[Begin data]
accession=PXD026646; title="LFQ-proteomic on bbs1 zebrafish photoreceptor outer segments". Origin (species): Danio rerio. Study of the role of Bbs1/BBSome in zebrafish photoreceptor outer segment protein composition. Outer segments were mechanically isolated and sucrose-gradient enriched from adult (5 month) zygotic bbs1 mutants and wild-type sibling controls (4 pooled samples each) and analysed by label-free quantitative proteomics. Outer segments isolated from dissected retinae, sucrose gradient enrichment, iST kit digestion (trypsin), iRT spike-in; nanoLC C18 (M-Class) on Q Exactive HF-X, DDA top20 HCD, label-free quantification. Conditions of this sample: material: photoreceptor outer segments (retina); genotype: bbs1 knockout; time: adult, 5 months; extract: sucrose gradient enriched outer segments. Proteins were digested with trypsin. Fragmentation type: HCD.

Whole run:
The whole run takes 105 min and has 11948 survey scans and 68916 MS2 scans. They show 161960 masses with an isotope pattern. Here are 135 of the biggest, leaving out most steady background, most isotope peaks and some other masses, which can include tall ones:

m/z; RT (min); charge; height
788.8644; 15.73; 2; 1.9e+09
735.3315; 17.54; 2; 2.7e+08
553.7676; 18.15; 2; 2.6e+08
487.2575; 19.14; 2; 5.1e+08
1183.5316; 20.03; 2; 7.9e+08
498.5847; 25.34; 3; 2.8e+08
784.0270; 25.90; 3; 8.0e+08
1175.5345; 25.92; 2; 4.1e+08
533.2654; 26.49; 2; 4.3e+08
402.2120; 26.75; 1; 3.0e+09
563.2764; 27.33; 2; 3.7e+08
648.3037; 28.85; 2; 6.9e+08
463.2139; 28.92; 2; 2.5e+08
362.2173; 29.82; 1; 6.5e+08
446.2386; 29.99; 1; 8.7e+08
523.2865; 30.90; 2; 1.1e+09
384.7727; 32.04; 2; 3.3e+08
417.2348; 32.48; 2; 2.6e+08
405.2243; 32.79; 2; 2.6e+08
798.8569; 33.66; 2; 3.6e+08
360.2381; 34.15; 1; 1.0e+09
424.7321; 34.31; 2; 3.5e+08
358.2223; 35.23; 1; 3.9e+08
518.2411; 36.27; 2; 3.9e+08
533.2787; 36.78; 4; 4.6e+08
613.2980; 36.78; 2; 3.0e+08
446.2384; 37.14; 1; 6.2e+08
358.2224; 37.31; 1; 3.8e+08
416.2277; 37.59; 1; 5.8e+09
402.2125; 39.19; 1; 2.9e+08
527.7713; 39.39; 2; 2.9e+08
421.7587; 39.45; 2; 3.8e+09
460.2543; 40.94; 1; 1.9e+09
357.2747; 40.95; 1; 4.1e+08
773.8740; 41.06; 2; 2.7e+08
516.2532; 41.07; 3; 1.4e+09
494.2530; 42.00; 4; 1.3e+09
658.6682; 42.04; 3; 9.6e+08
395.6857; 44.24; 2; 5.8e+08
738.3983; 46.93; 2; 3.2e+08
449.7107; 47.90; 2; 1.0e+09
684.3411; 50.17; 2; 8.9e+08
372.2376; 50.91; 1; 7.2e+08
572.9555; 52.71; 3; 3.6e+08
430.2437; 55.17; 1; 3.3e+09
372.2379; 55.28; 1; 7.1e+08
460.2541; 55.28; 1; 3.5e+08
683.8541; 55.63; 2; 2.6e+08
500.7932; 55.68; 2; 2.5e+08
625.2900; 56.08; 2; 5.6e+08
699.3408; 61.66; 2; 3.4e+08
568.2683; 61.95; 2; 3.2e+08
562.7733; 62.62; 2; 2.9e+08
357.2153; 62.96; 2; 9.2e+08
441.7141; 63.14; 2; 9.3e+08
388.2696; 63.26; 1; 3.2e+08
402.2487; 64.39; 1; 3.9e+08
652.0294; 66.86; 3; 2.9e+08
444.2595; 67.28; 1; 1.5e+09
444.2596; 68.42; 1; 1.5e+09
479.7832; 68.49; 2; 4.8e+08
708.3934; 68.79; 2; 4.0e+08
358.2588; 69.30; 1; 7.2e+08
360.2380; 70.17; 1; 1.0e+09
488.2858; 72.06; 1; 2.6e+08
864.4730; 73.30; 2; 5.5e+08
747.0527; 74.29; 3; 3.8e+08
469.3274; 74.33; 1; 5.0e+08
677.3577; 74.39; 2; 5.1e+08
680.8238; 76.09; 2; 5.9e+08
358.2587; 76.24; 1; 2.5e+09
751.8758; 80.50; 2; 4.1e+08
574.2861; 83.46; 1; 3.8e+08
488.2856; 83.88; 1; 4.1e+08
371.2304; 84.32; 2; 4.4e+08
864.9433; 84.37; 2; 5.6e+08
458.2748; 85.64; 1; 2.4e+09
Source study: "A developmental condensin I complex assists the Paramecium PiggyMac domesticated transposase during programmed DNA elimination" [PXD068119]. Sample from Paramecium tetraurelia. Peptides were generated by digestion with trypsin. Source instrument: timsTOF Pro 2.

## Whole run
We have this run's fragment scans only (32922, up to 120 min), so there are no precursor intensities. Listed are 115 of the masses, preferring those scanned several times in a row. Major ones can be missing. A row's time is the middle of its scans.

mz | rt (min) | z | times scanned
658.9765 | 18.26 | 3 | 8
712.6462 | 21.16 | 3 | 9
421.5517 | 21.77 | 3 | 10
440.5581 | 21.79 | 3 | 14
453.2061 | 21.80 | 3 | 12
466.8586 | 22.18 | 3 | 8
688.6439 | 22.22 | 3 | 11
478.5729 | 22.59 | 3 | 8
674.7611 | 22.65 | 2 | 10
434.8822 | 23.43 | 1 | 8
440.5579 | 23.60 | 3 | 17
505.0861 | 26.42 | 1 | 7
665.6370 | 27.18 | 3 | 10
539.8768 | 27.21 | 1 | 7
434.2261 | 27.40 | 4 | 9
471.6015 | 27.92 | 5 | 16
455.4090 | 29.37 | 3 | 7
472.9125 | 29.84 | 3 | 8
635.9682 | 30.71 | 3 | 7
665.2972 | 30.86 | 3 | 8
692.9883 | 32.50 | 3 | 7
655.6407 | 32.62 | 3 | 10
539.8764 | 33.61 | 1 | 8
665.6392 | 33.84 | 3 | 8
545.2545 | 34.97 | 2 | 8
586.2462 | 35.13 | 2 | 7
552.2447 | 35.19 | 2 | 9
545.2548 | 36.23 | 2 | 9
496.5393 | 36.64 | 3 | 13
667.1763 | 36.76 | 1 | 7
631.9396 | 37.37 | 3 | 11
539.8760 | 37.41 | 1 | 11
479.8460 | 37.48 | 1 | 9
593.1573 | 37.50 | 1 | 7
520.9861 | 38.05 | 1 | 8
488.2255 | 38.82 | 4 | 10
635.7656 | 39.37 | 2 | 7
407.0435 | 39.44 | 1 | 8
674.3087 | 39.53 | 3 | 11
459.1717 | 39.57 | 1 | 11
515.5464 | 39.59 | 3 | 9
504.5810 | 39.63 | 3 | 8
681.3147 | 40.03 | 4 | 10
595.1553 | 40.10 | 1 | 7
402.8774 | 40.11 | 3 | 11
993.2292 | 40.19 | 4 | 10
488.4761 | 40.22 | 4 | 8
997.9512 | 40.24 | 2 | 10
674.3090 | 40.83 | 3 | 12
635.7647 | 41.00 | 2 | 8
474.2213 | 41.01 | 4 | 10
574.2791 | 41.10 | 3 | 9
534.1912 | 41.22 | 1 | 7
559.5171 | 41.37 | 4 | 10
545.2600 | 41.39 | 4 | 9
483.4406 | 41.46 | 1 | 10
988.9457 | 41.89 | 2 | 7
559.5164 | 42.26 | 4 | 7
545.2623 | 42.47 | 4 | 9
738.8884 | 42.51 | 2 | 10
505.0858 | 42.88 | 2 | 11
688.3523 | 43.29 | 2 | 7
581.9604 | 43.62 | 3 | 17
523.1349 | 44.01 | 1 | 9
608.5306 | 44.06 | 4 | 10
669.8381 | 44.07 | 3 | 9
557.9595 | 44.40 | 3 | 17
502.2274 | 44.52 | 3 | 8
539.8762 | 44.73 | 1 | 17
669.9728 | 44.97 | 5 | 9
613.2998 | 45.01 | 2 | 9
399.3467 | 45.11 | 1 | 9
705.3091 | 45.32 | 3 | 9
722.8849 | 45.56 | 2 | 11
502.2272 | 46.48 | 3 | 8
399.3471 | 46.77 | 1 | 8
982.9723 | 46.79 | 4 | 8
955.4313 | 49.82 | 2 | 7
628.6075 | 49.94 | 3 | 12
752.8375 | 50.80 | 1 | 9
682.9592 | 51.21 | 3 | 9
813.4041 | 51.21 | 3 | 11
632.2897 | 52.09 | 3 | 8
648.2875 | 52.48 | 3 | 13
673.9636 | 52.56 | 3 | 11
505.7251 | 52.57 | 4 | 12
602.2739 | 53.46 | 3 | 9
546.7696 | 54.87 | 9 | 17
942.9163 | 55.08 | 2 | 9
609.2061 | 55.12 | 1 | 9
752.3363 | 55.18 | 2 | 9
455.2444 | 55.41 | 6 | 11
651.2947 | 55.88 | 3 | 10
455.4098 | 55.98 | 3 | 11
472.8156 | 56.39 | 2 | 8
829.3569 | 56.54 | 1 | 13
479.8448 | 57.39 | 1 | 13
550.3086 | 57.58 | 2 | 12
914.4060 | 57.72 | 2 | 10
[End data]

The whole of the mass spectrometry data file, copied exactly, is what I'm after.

accession=PXD026646; title="LFQ-proteomic on bbs1 zebrafish photoreceptor outer segments". Origin (species): Danio rerio. Study of the role of Bbs1/BBSome in zebrafish photoreceptor outer segment protein composition. Outer segments were mechanically isolated and sucrose-gradient enriched from adult (5 month) zygotic bbs1 mutants and wild-type sibling controls (4 pooled samples each) and analysed by label-free quantitative proteomics. Outer segments isolated from dissected retinae, sucrose gradient enrichment, iST kit digestion (trypsin), iRT spike-in; nanoLC C18 (M-Class) on Q Exactive HF-X, DDA top20 HCD, label-free quantification. Conditions of this sample: material: photoreceptor outer segments (retina); genotype: bbs1 knockout; time: adult, 5 months; extract: sucrose gradient enriched outer segments. Proteins were digested with trypsin. Fragmentation type: HCD.

Whole run:
The whole run takes 105 min and has 11948 survey scans and 68916 MS2 scans. They show 161960 masses with an isotope pattern. Here are 135 of the biggest, leaving out most steady background, most isotope peaks and some other masses, which can include tall ones:

m/z; RT (min); charge; height
788.8644; 15.73; 2; 1.9e+09
735.3315; 17.54; 2; 2.7e+08
553.7676; 18.15; 2; 2.6e+08
487.2575; 19.14; 2; 5.1e+08
1183.5316; 20.03; 2; 7.9e+08
498.5847; 25.34; 3; 2.8e+08
784.0270; 25.90; 3; 8.0e+08
1175.5345; 25.92; 2; 4.1e+08
533.2654; 26.49; 2; 4.3e+08
402.2120; 26.75; 1; 3.0e+09
563.2764; 27.33; 2; 3.7e+08
648.3037; 28.85; 2; 6.9e+08
463.2139; 28.92; 2; 2.5e+08
362.2173; 29.82; 1; 6.5e+08
446.2386; 29.99; 1; 8.7e+08
523.2865; 30.90; 2; 1.1e+09
384.7727; 32.04; 2; 3.3e+08
417.2348; 32.48; 2; 2.6e+08
405.2243; 32.79; 2; 2.6e+08
798.8569; 33.66; 2; 3.6e+08
360.2381; 34.15; 1; 1.0e+09
424.7321; 34.31; 2; 3.5e+08
358.2223; 35.23; 1; 3.9e+08
518.2411; 36.27; 2; 3.9e+08
533.2787; 36.78; 4; 4.6e+08
613.2980; 36.78; 2; 3.0e+08
446.2384; 37.14; 1; 6.2e+08
358.2224; 37.31; 1; 3.8e+08
416.2277; 37.59; 1; 5.8e+09
402.2125; 39.19; 1; 2.9e+08
527.7713; 39.39; 2; 2.9e+08
421.7587; 39.45; 2; 3.8e+09
460.2543; 40.94; 1; 1.9e+09
357.2747; 40.95; 1; 4.1e+08
773.8740; 41.06; 2; 2.7e+08
516.2532; 41.07; 3; 1.4e+09
494.2530; 42.00; 4; 1.3e+09
658.6682; 42.04; 3; 9.6e+08
395.6857; 44.24; 2; 5.8e+08
738.3983; 46.93; 2; 3.2e+08
449.7107; 47.90; 2; 1.0e+09
684.3411; 50.17; 2; 8.9e+08
372.2376; 50.91; 1; 7.2e+08
572.9555; 52.71; 3; 3.6e+08
430.2437; 55.17; 1; 3.3e+09
372.2379; 55.28; 1; 7.1e+08
460.2541; 55.28; 1; 3.5e+08
683.8541; 55.63; 2; 2.6e+08
500.7932; 55.68; 2; 2.5e+08
625.2900; 56.08; 2; 5.6e+08
699.3408; 61.66; 2; 3.4e+08
568.2683; 61.95; 2; 3.2e+08
562.7733; 62.62; 2; 2.9e+08
357.2153; 62.96; 2; 9.2e+08
441.7141; 63.14; 2; 9.3e+08
388.2696; 63.26; 1; 3.2e+08
402.2487; 64.39; 1; 3.9e+08
652.0294; 66.86; 3; 2.9e+08
444.2595; 67.28; 1; 1.5e+09
444.2596; 68.42; 1; 1.5e+09
479.7832; 68.49; 2; 4.8e+08
708.3934; 68.79; 2; 4.0e+08
358.2588; 69.30; 1; 7.2e+08
360.2380; 70.17; 1; 1.0e+09
488.2858; 72.06; 1; 2.6e+08
864.4730; 73.30; 2; 5.5e+08
747.0527; 74.29; 3; 3.8e+08
469.3274; 74.33; 1; 5.0e+08
677.3577; 74.39; 2; 5.1e+08
680.8238; 76.09; 2; 5.9e+08
358.2587; 76.24; 1; 2.5e+09
751.8758; 80.50; 2; 4.1e+08
574.2861; 83.46; 1; 3.8e+08
488.2856; 83.88; 1; 4.1e+08
371.2304; 84.32; 2; 4.4e+08
864.9433; 84.37; 2; 5.6e+08
458.2748; 85.64; 1; 2.4e+09
Source study: "A developmental condensin I complex assists the Paramecium PiggyMac domesticated transposase during programmed DNA elimination" [PXD068119]. Sample from Paramecium tetraurelia. Peptides were generated by digestion with trypsin. Source instrument: timsTOF Pro 2.

## Whole run
We have this run's fragment scans only (32922, up to 120 min), so there are no precursor intensities. Listed are 115 of the masses, preferring those scanned several times in a row. Major ones can be missing. A row's time is the middle of its scans.

mz | rt (min) | z | times scanned
658.9765 | 18.26 | 3 | 8
712.6462 | 21.16 | 3 | 9
421.5517 | 21.77 | 3 | 10
440.5581 | 21.79 | 3 | 14
453.2061 | 21.80 | 3 | 12
466.8586 | 22.18 | 3 | 8
688.6439 | 22.22 | 3 | 11
478.5729 | 22.59 | 3 | 8
674.7611 | 22.65 | 2 | 10
434.8822 | 23.43 | 1 | 8
440.5579 | 23.60 | 3 | 17
505.0861 | 26.42 | 1 | 7
665.6370 | 27.18 | 3 | 10
539.8768 | 27.21 | 1 | 7
434.2261 | 27.40 | 4 | 9
471.6015 | 27.92 | 5 | 16
455.4090 | 29.37 | 3 | 7
472.9125 | 29.84 | 3 | 8
635.9682 | 30.71 | 3 | 7
665.2972 | 30.86 | 3 | 8
692.9883 | 32.50 | 3 | 7
655.6407 | 32.62 | 3 | 10
539.8764 | 33.61 | 1 | 8
665.6392 | 33.84 | 3 | 8
545.2545 | 34.97 | 2 | 8
586.2462 | 35.13 | 2 | 7
552.2447 | 35.19 | 2 | 9
545.2548 | 36.23 | 2 | 9
496.5393 | 36.64 | 3 | 13
667.1763 | 36.76 | 1 | 7
631.9396 | 37.37 | 3 | 11
539.8760 | 37.41 | 1 | 11
479.8460 | 37.48 | 1 | 9
593.1573 | 37.50 | 1 | 7
520.9861 | 38.05 | 1 | 8
488.2255 | 38.82 | 4 | 10
635.7656 | 39.37 | 2 | 7
407.0435 | 39.44 | 1 | 8
674.3087 | 39.53 | 3 | 11
459.1717 | 39.57 | 1 | 11
515.5464 | 39.59 | 3 | 9
504.5810 | 39.63 | 3 | 8
681.3147 | 40.03 | 4 | 10
595.1553 | 40.10 | 1 | 7
402.8774 | 40.11 | 3 | 11
993.2292 | 40.19 | 4 | 10
488.4761 | 40.22 | 4 | 8
997.9512 | 40.24 | 2 | 10
674.3090 | 40.83 | 3 | 12
635.7647 | 41.00 | 2 | 8
474.2213 | 41.01 | 4 | 10
574.2791 | 41.10 | 3 | 9
534.1912 | 41.22 | 1 | 7
559.5171 | 41.37 | 4 | 10
545.2600 | 41.39 | 4 | 9
483.4406 | 41.46 | 1 | 10
988.9457 | 41.89 | 2 | 7
559.5164 | 42.26 | 4 | 7
545.2623 | 42.47 | 4 | 9
738.8884 | 42.51 | 2 | 10
505.0858 | 42.88 | 2 | 11
688.3523 | 43.29 | 2 | 7
581.9604 | 43.62 | 3 | 17
523.1349 | 44.01 | 1 | 9
608.5306 | 44.06 | 4 | 10
669.8381 | 44.07 | 3 | 9
557.9595 | 44.40 | 3 | 17
502.2274 | 44.52 | 3 | 8
539.8762 | 44.73 | 1 | 17
669.9728 | 44.97 | 5 | 9
613.2998 | 45.01 | 2 | 9
399.3467 | 45.11 | 1 | 9
705.3091 | 45.32 | 3 | 9
722.8849 | 45.56 | 2 | 11
502.2272 | 46.48 | 3 | 8
399.3471 | 46.77 | 1 | 8
982.9723 | 46.79 | 4 | 8
955.4313 | 49.82 | 2 | 7
628.6075 | 49.94 | 3 | 12
752.8375 | 50.80 | 1 | 9
682.9592 | 51.21 | 3 | 9
813.4041 | 51.21 | 3 | 11
632.2897 | 52.09 | 3 | 8
648.2875 | 52.48 | 3 | 13
673.9636 | 52.56 | 3 | 11
505.7251 | 52.57 | 4 | 12
602.2739 | 53.46 | 3 | 9
546.7696 | 54.87 | 9 | 17
942.9163 | 55.08 | 2 | 9
609.2061 | 55.12 | 1 | 9
752.3363 | 55.18 | 2 | 9
455.2444 | 55.41 | 6 | 11
651.2947 | 55.88 | 3 | 10
455.4098 | 55.98 | 3 | 11
472.8156 | 56.39 | 2 | 8
829.3569 | 56.54 | 1 | 13
479.8448 | 57.39 | 1 | 13
550.3086 | 57.58 | 2 | 12
914.4060 | 57.72 | 2 | 10